Food companies might not shout about it – but salt reduction is on the rise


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Related tags: Sodium, Salt

Food companies might not shout about it – but salt reduction is on the rise
Few European companies are telling consumers that they are reducing salt in foods – but the market for ingredients to replace salt is booming.

Speaking at the IFT show in Chicago last week, Mintel’s trends and innovation director, David Jago, said that reduced salt products accounted for just 1% of new products launched in Europe last year. At least when it comes to products making reduced salt claims, the trend is “low and flat”.

 “This reflects what industry is doing to some extent but doesn’t tell the whole story of companies doing covert reduction, reducing sodium without mentioning it on the front of the package,” ​he said.

Jago said the idea of reducing salt incrementally over several years was welcomed by consumers, who tend to think that food companies are looking out for their health by gradually cutting the salt content of their favourite products.

“The focus isn’t going to go away on covert reduction,”​ he said. “…For most consumers, less salt and less sugar means less taste and less pleasure.”

Meanwhile, the global market for salt reduction ingredients, like amino acids, yeast extracts and mineral salts, is set to reach $1bn by 2018, according to a recent Markets and Markets research report. Europe accounts for 32% of the market, behind North America at 46%, but it is the fastest growing region, the report says. Globally, the salt reduction ingredients market is growing at an average rate of 11% a year.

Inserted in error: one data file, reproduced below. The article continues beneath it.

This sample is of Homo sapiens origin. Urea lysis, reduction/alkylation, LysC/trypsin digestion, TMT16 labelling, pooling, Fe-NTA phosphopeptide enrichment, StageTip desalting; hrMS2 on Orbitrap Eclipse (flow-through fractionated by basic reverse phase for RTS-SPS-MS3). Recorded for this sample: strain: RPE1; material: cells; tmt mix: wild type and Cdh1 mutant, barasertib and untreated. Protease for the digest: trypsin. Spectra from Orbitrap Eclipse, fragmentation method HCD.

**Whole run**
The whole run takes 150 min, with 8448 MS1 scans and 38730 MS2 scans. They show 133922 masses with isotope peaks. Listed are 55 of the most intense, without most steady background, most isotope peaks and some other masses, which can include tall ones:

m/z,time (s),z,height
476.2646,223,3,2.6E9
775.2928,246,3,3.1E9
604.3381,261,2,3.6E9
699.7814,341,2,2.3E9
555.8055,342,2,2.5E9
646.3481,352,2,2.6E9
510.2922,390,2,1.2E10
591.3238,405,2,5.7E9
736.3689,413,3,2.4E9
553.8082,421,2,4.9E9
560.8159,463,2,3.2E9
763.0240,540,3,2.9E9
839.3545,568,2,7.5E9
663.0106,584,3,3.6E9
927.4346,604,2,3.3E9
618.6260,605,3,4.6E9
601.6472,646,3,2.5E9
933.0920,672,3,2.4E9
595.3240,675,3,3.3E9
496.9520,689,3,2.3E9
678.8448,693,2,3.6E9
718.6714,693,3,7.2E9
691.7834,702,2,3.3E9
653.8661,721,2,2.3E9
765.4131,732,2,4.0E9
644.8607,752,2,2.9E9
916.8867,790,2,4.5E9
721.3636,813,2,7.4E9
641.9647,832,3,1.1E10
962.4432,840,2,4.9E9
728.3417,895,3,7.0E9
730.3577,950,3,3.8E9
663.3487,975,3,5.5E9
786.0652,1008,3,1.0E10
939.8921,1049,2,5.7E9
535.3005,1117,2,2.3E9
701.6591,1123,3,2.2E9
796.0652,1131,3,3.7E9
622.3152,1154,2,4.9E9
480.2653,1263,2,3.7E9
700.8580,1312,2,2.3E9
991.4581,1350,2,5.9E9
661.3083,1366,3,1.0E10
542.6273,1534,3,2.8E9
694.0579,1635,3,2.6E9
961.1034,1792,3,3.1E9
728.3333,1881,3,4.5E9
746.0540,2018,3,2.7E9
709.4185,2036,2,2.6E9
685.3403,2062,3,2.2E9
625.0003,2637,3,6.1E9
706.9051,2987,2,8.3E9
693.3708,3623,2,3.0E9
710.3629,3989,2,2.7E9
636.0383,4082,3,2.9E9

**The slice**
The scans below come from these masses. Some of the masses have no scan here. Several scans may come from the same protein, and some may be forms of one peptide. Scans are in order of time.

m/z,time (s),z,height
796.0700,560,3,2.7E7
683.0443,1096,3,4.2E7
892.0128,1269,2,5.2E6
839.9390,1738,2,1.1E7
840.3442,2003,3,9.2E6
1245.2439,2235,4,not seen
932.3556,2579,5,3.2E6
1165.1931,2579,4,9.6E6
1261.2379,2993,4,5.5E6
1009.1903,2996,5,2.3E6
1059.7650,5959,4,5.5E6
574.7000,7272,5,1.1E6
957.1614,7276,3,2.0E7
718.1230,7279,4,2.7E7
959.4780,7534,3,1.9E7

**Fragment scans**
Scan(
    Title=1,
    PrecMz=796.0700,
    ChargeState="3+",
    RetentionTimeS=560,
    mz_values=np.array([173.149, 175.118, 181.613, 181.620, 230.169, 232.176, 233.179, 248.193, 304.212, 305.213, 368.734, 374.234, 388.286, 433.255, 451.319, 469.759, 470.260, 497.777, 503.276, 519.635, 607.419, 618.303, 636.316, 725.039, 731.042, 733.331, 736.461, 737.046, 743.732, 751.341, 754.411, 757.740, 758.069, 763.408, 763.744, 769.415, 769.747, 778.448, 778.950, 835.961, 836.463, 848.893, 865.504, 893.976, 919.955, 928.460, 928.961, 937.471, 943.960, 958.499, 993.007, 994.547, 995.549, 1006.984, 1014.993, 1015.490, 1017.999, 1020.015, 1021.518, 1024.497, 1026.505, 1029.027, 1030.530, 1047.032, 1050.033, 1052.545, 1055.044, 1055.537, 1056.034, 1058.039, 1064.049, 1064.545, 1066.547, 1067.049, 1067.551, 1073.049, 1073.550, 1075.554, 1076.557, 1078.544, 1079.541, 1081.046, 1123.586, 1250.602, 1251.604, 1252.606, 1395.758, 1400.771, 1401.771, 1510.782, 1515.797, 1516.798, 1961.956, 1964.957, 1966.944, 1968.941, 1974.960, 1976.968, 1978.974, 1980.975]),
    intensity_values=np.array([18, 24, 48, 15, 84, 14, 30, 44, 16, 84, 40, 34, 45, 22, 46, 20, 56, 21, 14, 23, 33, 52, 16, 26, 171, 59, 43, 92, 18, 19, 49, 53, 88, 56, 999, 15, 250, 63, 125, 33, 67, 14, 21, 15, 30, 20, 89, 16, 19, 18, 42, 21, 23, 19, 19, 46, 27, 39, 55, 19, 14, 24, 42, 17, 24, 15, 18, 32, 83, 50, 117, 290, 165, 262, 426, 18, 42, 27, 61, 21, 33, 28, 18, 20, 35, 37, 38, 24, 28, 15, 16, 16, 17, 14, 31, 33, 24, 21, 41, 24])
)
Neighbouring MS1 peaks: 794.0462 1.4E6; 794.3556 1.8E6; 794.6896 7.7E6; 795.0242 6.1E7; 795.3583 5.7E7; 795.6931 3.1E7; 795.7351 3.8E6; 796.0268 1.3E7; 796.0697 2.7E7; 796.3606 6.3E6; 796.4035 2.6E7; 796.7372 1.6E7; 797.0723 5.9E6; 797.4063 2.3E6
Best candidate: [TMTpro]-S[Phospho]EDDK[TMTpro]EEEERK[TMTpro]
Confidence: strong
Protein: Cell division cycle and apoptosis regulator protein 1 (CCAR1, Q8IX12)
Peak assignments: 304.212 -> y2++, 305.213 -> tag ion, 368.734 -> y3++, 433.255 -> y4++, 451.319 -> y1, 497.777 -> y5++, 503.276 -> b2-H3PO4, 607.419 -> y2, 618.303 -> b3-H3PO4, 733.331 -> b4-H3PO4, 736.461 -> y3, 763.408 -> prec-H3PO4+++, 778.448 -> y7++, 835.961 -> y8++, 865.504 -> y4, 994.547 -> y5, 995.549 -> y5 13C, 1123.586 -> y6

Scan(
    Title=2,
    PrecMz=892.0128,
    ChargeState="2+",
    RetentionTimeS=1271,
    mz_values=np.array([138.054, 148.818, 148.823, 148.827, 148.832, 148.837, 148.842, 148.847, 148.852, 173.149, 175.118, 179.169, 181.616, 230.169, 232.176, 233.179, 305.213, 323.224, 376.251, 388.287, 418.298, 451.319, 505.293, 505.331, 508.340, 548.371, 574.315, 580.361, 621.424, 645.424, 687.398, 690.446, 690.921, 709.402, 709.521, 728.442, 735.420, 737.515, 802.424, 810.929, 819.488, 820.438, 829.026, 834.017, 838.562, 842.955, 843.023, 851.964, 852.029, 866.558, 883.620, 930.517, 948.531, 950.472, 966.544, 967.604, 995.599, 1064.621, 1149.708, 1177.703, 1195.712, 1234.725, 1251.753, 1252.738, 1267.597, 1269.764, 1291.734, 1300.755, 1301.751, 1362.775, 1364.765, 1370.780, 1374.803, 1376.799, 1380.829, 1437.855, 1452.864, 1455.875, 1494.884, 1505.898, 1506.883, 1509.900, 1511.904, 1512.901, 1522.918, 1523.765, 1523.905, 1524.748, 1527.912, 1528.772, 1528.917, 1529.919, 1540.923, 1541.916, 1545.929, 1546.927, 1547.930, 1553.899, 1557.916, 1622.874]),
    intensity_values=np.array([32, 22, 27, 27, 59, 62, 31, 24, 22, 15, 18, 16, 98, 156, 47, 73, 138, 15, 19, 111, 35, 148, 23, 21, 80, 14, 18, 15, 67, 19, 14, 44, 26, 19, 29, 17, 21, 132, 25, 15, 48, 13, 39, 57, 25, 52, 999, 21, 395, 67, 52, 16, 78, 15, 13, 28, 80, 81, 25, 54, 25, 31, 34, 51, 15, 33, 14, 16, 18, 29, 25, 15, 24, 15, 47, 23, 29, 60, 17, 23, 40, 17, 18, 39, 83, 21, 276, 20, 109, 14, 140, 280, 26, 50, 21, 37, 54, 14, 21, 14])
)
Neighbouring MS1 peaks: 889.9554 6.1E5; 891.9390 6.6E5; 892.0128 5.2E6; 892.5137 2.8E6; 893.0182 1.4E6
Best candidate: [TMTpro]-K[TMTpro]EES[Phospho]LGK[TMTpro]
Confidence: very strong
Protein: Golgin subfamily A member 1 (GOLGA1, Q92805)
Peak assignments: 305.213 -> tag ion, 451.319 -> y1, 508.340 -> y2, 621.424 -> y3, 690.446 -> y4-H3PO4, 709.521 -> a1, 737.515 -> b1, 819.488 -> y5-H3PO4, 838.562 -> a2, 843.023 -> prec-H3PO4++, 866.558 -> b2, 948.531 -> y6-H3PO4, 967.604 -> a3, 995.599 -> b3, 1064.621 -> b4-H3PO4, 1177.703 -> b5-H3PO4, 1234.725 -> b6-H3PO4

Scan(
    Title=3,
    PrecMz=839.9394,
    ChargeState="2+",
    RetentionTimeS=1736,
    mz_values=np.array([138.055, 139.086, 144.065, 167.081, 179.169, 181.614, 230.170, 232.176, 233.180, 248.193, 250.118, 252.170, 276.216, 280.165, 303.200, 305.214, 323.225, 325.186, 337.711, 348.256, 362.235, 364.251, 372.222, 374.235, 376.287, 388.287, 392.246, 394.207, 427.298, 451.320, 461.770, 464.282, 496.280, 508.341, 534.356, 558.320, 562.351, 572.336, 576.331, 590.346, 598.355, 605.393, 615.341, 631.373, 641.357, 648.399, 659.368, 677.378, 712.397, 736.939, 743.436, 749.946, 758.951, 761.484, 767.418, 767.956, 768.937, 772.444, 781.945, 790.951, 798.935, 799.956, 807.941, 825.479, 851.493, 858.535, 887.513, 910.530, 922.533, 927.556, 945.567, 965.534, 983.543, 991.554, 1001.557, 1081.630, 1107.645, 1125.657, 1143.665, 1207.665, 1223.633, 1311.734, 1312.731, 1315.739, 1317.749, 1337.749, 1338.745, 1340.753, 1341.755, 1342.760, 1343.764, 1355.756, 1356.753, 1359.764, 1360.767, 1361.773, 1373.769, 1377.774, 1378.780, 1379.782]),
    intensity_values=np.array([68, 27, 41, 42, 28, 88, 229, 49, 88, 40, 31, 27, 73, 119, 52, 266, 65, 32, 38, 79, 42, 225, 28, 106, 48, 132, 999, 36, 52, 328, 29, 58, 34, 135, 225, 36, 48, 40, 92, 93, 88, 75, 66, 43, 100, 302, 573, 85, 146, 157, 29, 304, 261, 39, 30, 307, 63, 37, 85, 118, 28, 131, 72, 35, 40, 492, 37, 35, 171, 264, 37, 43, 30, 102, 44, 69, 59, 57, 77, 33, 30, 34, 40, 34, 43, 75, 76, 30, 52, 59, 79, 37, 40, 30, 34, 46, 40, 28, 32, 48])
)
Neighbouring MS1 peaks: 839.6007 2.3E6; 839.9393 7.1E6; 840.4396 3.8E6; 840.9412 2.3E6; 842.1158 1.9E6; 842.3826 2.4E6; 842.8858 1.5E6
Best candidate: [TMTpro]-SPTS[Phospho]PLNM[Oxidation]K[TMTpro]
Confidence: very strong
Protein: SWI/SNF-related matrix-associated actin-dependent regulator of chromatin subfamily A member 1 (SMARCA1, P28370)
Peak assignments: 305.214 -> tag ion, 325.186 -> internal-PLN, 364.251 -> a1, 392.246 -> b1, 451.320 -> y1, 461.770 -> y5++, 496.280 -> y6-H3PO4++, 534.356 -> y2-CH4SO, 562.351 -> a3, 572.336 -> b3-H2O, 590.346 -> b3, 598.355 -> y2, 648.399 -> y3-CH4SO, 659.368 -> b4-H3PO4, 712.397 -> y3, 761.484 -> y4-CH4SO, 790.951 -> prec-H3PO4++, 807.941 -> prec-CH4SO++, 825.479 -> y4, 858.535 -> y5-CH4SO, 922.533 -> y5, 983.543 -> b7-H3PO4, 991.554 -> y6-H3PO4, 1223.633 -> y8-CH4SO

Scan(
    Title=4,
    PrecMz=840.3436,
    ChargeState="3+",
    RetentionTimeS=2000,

Many of those products that do highlight salt reduction are now targeted toward those who need to reduce salt the most, particularly mature men, according to Mintel data. However, breakfast cereal is the only category in which the market researcher has seen an increase in the number of products making reduced salt claims.

“Consumers most often try to reduce salt by using less table salt and less salt in cooking,” ​Jago said – despite most salt in European diets coming from processed foods, like bread and cheese.

Strategies include using herbs and salt-free seasoning mixes to enhance the flavour of foods without using salt.

In addition, a large group of consumers was aiming to reduce dietary sodium by switching to sea salt, he said, due to a misperception that sea salt is lower in sodium​ than other salt.

Related topics: Ingredients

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